My return to Alma Mater sparked a salient memory which I’d like to share – it forms another chapter from my novel “Here am I Sitting in my Tin Can.”…
Shropshire Union Canal, Acton
Coddiwomple (v) To travel in a purposeful manner towards a vague destination
This word was introduced to me by a loyal reader of my travel blog to whom I give thanks because a) I love to learn new words, b) it just about sums up my journeys over the past 120 days or so, and c) it’s the kind of old-fashioned-sounding word I would’ve used when I was small and reading Enid Blyton’s Famous Five books. These chimerical adventures hold special memories for me, not least Five Go Off in a Caravan, which stayed with me and I like to think inspired me to one day do what I am now doing ie. live and travel in a tin can.
But there must be another word that could equally encapsulate this new leg of my travels in which I meander at narrowboat-pace through days of distant past, which has three-fold import – to fatten this novel, to banish the dog (there is no dog in this Famous Five story) and to rebuild my life.
To that end I’m co-organising a school reunion. In 1974 I was lucky enough to pass my 11-plus so would spend the next five years stumbling adolescently and pimply through an education at Nantwich & Action Grammar School.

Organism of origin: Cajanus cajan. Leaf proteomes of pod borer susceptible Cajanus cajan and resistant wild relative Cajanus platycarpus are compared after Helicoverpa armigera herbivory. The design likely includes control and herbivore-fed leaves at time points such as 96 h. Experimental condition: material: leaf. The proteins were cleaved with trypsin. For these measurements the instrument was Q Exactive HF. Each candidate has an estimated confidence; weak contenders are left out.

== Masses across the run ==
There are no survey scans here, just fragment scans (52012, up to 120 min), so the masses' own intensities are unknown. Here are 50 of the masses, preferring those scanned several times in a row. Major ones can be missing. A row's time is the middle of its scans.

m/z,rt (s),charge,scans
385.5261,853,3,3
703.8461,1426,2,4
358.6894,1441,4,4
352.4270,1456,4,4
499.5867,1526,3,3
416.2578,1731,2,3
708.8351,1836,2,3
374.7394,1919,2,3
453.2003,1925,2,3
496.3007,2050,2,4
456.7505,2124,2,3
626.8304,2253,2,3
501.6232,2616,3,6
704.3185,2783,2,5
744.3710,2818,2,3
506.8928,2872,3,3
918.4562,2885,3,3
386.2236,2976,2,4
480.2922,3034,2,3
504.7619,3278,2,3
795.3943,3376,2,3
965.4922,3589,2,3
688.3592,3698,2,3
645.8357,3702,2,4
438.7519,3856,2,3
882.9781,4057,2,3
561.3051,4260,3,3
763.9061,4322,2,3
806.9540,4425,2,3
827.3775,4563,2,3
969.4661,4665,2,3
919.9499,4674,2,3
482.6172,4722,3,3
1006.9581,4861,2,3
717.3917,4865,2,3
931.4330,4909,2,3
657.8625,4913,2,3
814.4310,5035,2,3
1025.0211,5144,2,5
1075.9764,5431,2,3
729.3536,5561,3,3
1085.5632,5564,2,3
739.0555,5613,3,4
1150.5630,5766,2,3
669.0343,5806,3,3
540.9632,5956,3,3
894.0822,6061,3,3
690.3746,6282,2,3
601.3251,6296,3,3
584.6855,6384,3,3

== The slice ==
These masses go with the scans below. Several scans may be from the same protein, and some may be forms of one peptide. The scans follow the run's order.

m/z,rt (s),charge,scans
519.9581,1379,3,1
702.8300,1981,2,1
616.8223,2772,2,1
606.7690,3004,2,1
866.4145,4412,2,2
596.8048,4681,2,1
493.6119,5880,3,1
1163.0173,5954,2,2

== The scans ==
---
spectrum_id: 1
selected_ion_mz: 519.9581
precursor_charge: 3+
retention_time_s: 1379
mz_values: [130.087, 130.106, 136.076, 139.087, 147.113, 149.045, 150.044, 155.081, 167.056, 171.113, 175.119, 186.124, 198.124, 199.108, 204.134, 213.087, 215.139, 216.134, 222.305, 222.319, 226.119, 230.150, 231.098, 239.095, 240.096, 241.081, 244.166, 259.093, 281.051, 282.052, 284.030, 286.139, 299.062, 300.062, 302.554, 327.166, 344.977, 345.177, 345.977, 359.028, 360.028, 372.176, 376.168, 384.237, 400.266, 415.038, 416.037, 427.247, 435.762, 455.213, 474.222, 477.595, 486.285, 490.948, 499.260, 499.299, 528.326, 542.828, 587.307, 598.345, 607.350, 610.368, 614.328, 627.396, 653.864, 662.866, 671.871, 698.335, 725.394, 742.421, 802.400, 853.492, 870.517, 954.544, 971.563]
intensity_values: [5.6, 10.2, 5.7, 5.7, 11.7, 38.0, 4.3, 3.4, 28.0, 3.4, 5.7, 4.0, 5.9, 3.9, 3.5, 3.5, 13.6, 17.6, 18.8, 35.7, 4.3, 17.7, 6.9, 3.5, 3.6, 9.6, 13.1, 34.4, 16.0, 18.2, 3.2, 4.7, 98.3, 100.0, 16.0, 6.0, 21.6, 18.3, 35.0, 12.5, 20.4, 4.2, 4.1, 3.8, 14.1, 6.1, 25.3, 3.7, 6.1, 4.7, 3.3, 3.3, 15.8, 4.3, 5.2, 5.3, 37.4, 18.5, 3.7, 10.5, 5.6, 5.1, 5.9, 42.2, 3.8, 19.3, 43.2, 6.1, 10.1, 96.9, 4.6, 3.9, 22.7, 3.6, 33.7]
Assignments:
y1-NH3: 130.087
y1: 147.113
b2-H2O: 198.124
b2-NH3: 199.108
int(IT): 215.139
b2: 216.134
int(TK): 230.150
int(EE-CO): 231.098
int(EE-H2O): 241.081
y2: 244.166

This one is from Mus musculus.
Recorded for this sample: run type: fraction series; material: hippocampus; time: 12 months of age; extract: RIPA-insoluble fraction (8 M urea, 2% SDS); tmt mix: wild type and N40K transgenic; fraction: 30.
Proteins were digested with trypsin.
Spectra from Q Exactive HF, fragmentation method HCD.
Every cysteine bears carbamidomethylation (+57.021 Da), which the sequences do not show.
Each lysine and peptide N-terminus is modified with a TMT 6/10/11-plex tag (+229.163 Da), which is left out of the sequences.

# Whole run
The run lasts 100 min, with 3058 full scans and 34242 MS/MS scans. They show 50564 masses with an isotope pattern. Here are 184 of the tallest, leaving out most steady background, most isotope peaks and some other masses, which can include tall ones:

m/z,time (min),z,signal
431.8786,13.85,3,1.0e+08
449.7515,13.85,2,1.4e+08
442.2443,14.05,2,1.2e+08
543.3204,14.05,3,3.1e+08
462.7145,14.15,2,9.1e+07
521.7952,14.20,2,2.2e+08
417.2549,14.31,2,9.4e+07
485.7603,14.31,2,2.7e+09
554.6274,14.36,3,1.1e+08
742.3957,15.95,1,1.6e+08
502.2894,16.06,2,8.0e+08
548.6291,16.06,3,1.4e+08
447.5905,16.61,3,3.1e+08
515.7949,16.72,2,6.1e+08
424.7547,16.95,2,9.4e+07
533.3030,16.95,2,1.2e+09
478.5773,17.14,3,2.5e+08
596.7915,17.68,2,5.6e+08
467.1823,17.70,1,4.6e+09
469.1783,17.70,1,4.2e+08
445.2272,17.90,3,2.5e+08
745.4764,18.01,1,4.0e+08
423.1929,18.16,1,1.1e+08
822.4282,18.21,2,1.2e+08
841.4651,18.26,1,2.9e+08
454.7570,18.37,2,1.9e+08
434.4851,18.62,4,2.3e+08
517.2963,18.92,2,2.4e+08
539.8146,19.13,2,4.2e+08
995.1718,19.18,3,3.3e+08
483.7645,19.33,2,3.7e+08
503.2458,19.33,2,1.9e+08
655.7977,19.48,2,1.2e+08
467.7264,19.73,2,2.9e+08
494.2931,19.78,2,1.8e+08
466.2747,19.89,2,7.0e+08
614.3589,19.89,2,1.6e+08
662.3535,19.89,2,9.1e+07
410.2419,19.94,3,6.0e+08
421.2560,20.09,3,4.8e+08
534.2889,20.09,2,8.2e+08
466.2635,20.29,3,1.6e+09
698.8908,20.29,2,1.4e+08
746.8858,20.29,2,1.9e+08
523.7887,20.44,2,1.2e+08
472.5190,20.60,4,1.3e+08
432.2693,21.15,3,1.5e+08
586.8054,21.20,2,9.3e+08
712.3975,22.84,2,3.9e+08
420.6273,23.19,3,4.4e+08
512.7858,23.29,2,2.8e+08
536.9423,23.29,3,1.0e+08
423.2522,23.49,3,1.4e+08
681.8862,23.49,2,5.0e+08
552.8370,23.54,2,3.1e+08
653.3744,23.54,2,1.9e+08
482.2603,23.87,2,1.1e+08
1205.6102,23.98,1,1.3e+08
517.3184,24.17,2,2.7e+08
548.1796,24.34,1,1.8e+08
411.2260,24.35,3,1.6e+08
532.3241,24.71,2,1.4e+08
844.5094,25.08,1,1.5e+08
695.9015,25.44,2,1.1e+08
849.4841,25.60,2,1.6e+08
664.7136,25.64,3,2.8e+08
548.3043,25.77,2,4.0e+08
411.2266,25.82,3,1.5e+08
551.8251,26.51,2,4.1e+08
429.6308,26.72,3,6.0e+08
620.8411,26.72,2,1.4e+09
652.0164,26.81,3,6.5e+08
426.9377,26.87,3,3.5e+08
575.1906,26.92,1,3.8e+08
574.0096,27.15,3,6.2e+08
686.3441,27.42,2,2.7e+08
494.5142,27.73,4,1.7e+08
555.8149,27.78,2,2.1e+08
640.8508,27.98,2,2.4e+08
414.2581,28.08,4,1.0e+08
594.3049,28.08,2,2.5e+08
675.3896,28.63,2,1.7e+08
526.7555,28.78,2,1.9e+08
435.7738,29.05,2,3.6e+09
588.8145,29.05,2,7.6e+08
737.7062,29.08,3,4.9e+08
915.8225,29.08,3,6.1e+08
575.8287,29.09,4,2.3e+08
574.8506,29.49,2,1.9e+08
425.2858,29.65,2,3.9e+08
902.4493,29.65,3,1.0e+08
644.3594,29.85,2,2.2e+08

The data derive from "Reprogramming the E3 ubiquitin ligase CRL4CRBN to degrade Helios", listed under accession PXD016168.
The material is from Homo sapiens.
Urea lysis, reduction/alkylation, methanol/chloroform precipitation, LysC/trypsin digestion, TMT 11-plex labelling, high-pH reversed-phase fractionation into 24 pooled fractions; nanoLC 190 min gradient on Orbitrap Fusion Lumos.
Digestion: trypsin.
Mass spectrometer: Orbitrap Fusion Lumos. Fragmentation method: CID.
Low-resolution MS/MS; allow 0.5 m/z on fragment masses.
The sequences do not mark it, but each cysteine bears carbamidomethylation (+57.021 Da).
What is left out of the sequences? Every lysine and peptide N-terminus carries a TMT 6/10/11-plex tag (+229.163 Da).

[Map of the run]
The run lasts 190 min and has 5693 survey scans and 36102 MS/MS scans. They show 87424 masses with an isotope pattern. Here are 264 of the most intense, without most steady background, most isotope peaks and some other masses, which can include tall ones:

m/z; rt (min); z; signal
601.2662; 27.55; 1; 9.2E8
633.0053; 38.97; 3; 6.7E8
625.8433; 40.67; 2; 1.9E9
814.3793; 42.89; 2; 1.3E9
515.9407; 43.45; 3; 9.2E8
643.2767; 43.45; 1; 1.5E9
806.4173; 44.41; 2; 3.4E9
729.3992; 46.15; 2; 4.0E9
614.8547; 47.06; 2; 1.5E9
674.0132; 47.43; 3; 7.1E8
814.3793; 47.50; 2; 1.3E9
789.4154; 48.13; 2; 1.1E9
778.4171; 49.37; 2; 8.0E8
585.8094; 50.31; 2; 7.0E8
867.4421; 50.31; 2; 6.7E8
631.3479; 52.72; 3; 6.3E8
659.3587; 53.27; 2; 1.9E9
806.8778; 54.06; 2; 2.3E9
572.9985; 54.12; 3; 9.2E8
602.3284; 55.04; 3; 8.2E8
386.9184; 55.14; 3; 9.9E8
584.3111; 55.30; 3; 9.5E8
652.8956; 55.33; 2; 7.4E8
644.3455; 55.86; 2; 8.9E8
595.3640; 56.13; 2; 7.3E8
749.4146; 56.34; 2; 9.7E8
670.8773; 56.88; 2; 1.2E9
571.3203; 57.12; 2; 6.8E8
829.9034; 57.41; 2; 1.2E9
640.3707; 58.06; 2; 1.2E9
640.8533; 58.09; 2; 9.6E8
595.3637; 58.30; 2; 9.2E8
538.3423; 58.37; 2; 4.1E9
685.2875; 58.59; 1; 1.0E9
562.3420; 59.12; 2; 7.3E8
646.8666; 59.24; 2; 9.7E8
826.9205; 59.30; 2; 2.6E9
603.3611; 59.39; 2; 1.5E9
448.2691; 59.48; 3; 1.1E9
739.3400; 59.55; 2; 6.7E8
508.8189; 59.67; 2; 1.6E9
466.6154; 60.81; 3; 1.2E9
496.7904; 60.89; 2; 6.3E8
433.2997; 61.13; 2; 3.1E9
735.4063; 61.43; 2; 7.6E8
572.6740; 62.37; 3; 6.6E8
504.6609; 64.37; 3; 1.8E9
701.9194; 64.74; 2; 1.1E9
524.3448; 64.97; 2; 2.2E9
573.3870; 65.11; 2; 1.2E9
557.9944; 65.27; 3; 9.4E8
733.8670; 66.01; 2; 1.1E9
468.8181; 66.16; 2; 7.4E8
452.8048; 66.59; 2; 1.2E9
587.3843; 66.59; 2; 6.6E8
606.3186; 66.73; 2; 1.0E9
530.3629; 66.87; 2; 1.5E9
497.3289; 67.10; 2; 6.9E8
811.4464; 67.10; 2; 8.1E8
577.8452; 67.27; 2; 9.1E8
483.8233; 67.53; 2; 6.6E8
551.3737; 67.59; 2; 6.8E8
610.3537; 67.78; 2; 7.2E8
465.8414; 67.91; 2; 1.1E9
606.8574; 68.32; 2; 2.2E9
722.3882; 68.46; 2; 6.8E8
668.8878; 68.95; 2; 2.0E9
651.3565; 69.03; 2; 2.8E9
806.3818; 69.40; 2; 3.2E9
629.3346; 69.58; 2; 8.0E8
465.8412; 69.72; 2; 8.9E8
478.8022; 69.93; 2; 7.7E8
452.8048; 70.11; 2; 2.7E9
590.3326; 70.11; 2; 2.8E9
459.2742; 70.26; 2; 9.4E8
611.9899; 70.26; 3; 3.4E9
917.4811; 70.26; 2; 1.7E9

But in reacquainting with old school pals I’ve been amazed at how many memories flood back, and how the buzz and energy of the process have induced into me a thirst and hunger for life. The other day, for example, I walked with my old friend Mandy along the Shropshire Union Canal. It wasn’t coddiwompling – the destination was far from vague, it was with the specific aim of finding a place where forty years ago, aged 15, we camped.
To the right of the photo above was a coppice where we pitched the tent, or in truth a crude piece of canvas with no ground-sheet, with no food, no water, no washing facilities and indeed no common sense. The Famous Five were me, Sid, Tarty, Bryn and Steeley – Mandy would arrive next morning in her long black coat, an apparition gliding along the towpath through the mist to bring some order to the flatulent, pubescent chaos.
We’d been earlier to a youth club in Nantwich, playing snooker on a bumpy table, drinking illicit cans of Skol and deluding ourselves that we were adults on the piss. I’m not sure when exactly the camping idea was mooted, or why I decided to go along, but mooted it was and decide I did. And as we got fired up about it, voices must’ve been raised and overheard by the older boys for whom snooker wasn’t cool as they were four years closer to adulthood.
Anyway, given the paucity of our tackle, the inexperience of the aforementioned Five, and the lack of permission to camp, I suppose we were stealth-camping long before it was even invented. So we off-grid pioneers bedded down in the mud with the intention of sleeping, somewhat pretentiously given the grotesque game of Twister, the teenage ribaldry and the propensity to fart in each other’s faces. I remember one in particular as Bryn bedded down with his head dangerously close to my arse, and I skilfully waited a few moments before letting one go; a yard-long rasping trumpet that lifted the canvas roof.